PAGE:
A move didn’t just benefit the older adult, however. It also benefited their family members, A Place for Mom found.
Family caregivers said they experienced improvements in stress, diet, exercise and work without sacrificing their financial well-being. Of the families who had a parent or loved one move, 60% said their own quality of life improved. And half of the families who helped a parent or loved one move said their relationship with the senior improved.
“That’s an important potential talking point for senior living communities as they talk with families, centered on a relationship with parents,” Severn said. “The fact is, when they’re staying at home, there’s this hidden stress that potentially gets in the way of that relationship. By having more peace of mind about the health and safety of their parents and that they are in a good place, it really allows a better relationship for these sons and daughters. It’s an incredible value that I don’t think you can really put a dollar number around. It’s your parents, and you have one shot to have a great relationship.”
Family members were 24% more likely to have a good or very good quality of life if the senior moved than if the family still was considering a move to an assisted living community for a loved one, the survey found. Overall, 64% of families who helped a loved one make a move reported feeling less stress about their senior loved ones. Additionally, 32% of families who transitioned reported healthier or much healthier diets and exercise levels after the move.
Although many families may be wary about the potential financial burden of relocating a senior into an assisted living community, they also may not realize the hidden costs of having a senior age at home, A Place for Mom said.
“If someone is needing to make a move into assisted living, it’s likely they have some care needs that are being handled at home, so there’s potentially some home care costs that should be calculated into the equation,” Severn said. “And then there’s still the cost of the home itself and the upkeep. Potentially you have a mortgage. You certainly have taxes, and then you have upkeep. And not only is there a financial cost, but there’s stress with that. If you take all of that into the equation, you can have a pretty balanced view of the cost of staying at home versus the cost of senior living and all the benefits of it.”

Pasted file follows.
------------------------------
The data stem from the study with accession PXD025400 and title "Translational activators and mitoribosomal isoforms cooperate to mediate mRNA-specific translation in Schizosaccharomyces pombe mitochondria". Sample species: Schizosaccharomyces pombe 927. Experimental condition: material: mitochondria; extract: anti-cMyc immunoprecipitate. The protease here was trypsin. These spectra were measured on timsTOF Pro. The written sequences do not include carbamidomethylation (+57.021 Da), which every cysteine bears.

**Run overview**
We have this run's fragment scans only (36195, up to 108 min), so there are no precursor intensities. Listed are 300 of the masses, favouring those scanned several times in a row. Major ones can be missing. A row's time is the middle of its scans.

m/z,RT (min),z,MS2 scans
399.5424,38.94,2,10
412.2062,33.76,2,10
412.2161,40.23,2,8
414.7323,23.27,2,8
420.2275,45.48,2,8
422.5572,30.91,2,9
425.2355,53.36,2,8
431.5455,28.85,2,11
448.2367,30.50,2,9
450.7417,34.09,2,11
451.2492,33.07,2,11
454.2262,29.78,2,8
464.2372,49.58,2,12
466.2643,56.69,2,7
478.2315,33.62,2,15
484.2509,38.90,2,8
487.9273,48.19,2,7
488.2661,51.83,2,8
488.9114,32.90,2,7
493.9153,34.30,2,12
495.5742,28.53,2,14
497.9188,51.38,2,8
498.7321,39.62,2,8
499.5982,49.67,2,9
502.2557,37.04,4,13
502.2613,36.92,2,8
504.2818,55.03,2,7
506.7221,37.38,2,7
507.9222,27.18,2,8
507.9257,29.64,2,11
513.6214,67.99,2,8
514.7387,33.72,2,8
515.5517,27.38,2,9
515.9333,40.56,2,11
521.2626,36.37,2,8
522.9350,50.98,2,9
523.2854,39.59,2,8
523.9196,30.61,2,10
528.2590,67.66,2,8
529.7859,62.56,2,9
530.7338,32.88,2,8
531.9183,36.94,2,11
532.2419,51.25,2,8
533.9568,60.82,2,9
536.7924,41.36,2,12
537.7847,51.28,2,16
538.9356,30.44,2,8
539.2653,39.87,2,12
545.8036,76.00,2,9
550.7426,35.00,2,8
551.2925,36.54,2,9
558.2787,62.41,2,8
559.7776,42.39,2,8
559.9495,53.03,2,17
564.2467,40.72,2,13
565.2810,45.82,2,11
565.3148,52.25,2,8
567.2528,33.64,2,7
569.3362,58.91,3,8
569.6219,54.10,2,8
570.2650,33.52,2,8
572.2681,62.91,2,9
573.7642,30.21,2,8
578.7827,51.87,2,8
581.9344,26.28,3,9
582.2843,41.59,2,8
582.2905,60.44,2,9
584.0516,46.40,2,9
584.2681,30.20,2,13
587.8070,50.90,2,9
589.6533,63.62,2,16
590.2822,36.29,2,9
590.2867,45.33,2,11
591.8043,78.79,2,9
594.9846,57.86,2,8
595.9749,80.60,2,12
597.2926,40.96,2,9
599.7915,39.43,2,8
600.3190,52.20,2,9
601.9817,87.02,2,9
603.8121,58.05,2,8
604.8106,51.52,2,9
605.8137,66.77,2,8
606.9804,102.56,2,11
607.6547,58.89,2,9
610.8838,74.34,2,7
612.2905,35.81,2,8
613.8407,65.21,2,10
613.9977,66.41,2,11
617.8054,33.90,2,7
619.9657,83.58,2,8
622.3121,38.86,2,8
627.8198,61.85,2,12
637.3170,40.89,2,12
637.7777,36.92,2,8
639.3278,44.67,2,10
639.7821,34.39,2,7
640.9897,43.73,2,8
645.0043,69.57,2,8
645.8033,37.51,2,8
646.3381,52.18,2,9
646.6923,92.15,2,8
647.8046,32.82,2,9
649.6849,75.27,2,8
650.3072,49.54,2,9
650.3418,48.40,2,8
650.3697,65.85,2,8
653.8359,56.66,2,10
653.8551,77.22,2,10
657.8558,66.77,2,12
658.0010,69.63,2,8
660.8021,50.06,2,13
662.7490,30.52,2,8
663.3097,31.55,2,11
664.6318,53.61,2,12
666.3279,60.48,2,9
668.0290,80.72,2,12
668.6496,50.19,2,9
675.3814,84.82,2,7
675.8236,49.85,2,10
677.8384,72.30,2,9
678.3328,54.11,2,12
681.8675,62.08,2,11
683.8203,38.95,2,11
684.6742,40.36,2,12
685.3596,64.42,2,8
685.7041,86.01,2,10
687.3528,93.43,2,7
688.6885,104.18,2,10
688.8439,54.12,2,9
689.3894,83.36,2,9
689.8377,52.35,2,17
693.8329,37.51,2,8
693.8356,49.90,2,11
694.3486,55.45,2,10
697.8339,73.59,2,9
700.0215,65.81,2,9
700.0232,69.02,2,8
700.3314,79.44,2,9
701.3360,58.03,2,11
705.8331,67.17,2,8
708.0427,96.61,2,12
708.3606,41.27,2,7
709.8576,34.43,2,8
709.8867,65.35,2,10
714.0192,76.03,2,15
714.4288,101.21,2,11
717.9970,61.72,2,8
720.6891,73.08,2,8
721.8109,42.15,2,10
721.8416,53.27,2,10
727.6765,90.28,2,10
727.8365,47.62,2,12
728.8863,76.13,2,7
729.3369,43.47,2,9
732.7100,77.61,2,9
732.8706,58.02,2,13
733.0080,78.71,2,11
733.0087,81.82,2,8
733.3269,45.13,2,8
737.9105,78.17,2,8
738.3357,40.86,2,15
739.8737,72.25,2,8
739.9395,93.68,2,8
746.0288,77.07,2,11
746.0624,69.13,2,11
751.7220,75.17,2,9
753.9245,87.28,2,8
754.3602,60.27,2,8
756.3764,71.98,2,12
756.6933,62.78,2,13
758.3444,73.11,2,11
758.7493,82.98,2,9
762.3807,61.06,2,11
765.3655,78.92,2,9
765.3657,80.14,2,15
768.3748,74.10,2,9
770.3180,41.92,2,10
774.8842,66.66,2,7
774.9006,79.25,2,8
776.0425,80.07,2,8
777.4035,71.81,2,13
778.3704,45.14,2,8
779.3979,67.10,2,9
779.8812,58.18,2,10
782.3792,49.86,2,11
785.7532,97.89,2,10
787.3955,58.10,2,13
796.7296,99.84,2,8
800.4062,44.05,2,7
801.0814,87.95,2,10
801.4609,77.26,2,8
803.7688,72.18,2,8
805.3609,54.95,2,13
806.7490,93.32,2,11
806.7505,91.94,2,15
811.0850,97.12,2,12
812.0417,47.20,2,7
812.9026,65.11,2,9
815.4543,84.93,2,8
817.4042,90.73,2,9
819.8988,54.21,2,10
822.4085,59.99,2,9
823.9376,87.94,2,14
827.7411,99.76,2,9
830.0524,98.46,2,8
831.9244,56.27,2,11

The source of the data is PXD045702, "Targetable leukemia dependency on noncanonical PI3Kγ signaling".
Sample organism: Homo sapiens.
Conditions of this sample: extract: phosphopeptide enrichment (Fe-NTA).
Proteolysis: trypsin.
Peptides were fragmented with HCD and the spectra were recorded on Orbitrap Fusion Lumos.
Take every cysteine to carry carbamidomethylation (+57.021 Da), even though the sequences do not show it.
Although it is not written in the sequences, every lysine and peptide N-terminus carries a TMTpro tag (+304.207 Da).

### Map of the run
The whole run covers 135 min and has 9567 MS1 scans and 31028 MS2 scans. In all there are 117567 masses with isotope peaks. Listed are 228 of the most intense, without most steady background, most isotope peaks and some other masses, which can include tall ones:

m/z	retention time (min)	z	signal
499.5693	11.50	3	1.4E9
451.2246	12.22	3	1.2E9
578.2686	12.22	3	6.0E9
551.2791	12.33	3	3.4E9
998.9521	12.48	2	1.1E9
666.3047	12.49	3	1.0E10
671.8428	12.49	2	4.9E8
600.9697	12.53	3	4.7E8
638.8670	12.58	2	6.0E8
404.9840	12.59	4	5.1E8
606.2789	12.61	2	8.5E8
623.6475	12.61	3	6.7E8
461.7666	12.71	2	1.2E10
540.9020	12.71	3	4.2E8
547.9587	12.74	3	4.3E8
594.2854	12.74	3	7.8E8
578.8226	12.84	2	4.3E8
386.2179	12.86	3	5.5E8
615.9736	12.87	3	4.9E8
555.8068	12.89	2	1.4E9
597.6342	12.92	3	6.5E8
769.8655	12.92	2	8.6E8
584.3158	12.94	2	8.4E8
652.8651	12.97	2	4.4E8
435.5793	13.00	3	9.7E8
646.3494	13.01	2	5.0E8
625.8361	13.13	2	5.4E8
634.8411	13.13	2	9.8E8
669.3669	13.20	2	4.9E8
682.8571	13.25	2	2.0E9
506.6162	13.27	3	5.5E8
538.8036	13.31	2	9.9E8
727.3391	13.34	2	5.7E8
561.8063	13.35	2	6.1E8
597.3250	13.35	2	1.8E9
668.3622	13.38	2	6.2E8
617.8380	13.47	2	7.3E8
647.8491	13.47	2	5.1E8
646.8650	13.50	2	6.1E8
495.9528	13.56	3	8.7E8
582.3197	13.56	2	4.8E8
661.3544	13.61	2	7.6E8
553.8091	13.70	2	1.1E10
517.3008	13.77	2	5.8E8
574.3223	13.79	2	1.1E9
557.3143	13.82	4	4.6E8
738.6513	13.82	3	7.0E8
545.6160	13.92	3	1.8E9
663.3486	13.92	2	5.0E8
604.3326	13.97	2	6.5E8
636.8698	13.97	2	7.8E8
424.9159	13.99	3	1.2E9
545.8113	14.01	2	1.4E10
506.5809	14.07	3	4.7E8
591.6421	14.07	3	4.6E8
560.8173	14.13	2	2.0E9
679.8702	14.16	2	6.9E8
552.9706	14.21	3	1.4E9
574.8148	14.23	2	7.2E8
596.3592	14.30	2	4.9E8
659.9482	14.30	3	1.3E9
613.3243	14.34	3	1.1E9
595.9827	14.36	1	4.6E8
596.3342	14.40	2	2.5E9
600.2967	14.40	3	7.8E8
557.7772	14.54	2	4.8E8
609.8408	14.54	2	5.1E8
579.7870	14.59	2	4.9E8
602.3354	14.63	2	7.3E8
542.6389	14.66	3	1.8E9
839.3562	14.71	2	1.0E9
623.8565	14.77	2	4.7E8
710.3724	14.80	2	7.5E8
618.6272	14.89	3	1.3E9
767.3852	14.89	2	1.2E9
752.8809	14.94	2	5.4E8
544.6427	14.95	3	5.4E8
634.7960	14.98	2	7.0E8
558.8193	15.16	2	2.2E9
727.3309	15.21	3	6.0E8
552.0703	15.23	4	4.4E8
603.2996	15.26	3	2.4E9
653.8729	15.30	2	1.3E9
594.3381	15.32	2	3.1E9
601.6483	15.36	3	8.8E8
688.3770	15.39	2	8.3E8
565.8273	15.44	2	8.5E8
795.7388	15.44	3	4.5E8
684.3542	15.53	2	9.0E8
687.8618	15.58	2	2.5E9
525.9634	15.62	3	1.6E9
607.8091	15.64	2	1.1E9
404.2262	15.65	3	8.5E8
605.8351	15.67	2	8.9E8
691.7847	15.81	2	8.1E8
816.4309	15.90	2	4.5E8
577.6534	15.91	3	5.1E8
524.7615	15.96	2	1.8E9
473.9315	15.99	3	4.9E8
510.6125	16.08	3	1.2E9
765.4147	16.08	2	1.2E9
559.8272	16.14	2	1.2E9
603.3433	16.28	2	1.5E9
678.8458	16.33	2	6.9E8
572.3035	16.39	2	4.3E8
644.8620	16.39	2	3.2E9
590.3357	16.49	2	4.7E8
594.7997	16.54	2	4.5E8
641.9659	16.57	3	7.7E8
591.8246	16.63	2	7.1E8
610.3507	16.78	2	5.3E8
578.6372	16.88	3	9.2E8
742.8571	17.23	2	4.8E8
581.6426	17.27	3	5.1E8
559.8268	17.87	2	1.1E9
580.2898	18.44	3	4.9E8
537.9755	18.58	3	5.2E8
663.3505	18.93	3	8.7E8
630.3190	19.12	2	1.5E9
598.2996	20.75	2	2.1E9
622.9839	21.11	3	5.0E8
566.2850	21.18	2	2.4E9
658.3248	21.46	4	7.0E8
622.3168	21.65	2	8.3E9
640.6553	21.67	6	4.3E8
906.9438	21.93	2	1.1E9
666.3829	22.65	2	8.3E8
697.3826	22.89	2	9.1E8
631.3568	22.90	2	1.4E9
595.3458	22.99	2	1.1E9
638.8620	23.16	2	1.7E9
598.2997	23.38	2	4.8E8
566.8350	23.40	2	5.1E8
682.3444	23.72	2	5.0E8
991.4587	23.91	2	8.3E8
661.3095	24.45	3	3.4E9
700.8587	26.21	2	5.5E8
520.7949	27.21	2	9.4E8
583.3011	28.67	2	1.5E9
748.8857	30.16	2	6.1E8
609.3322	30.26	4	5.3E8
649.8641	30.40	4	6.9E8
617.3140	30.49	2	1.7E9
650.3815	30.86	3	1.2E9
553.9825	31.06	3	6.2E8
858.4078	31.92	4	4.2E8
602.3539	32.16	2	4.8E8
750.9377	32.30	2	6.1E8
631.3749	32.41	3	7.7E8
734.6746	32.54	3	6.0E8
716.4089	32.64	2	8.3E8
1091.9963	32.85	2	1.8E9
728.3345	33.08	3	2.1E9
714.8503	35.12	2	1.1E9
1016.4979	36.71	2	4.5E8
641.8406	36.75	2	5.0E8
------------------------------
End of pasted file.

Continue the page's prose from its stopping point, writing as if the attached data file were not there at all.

The monetary well-being of caregivers largely was unaffected after a senior moved, the survey found, with more than 70% of families reporting feeling that their financial situations had not changed.
Moves also opened the door for greater earning potential for caregivers. Of families who helped a loved one make a move, 39% reported less impact of caregiving on their careers.
“I’d love to continue to do research on this and see how the impact of moving to an assisted living on family member quality of life differs for family members based on how much care they provided before the move,” Ben Hanowell, a data scientist at A Place for Mom, told McKnight’s Senior Living.
This study was the third installment in a quarterly series of data reports by A Place for Mom. See articles on the previous installments here:
It’s a good time for a move to senior living, data show
Care needs greatest determinant of senior living search length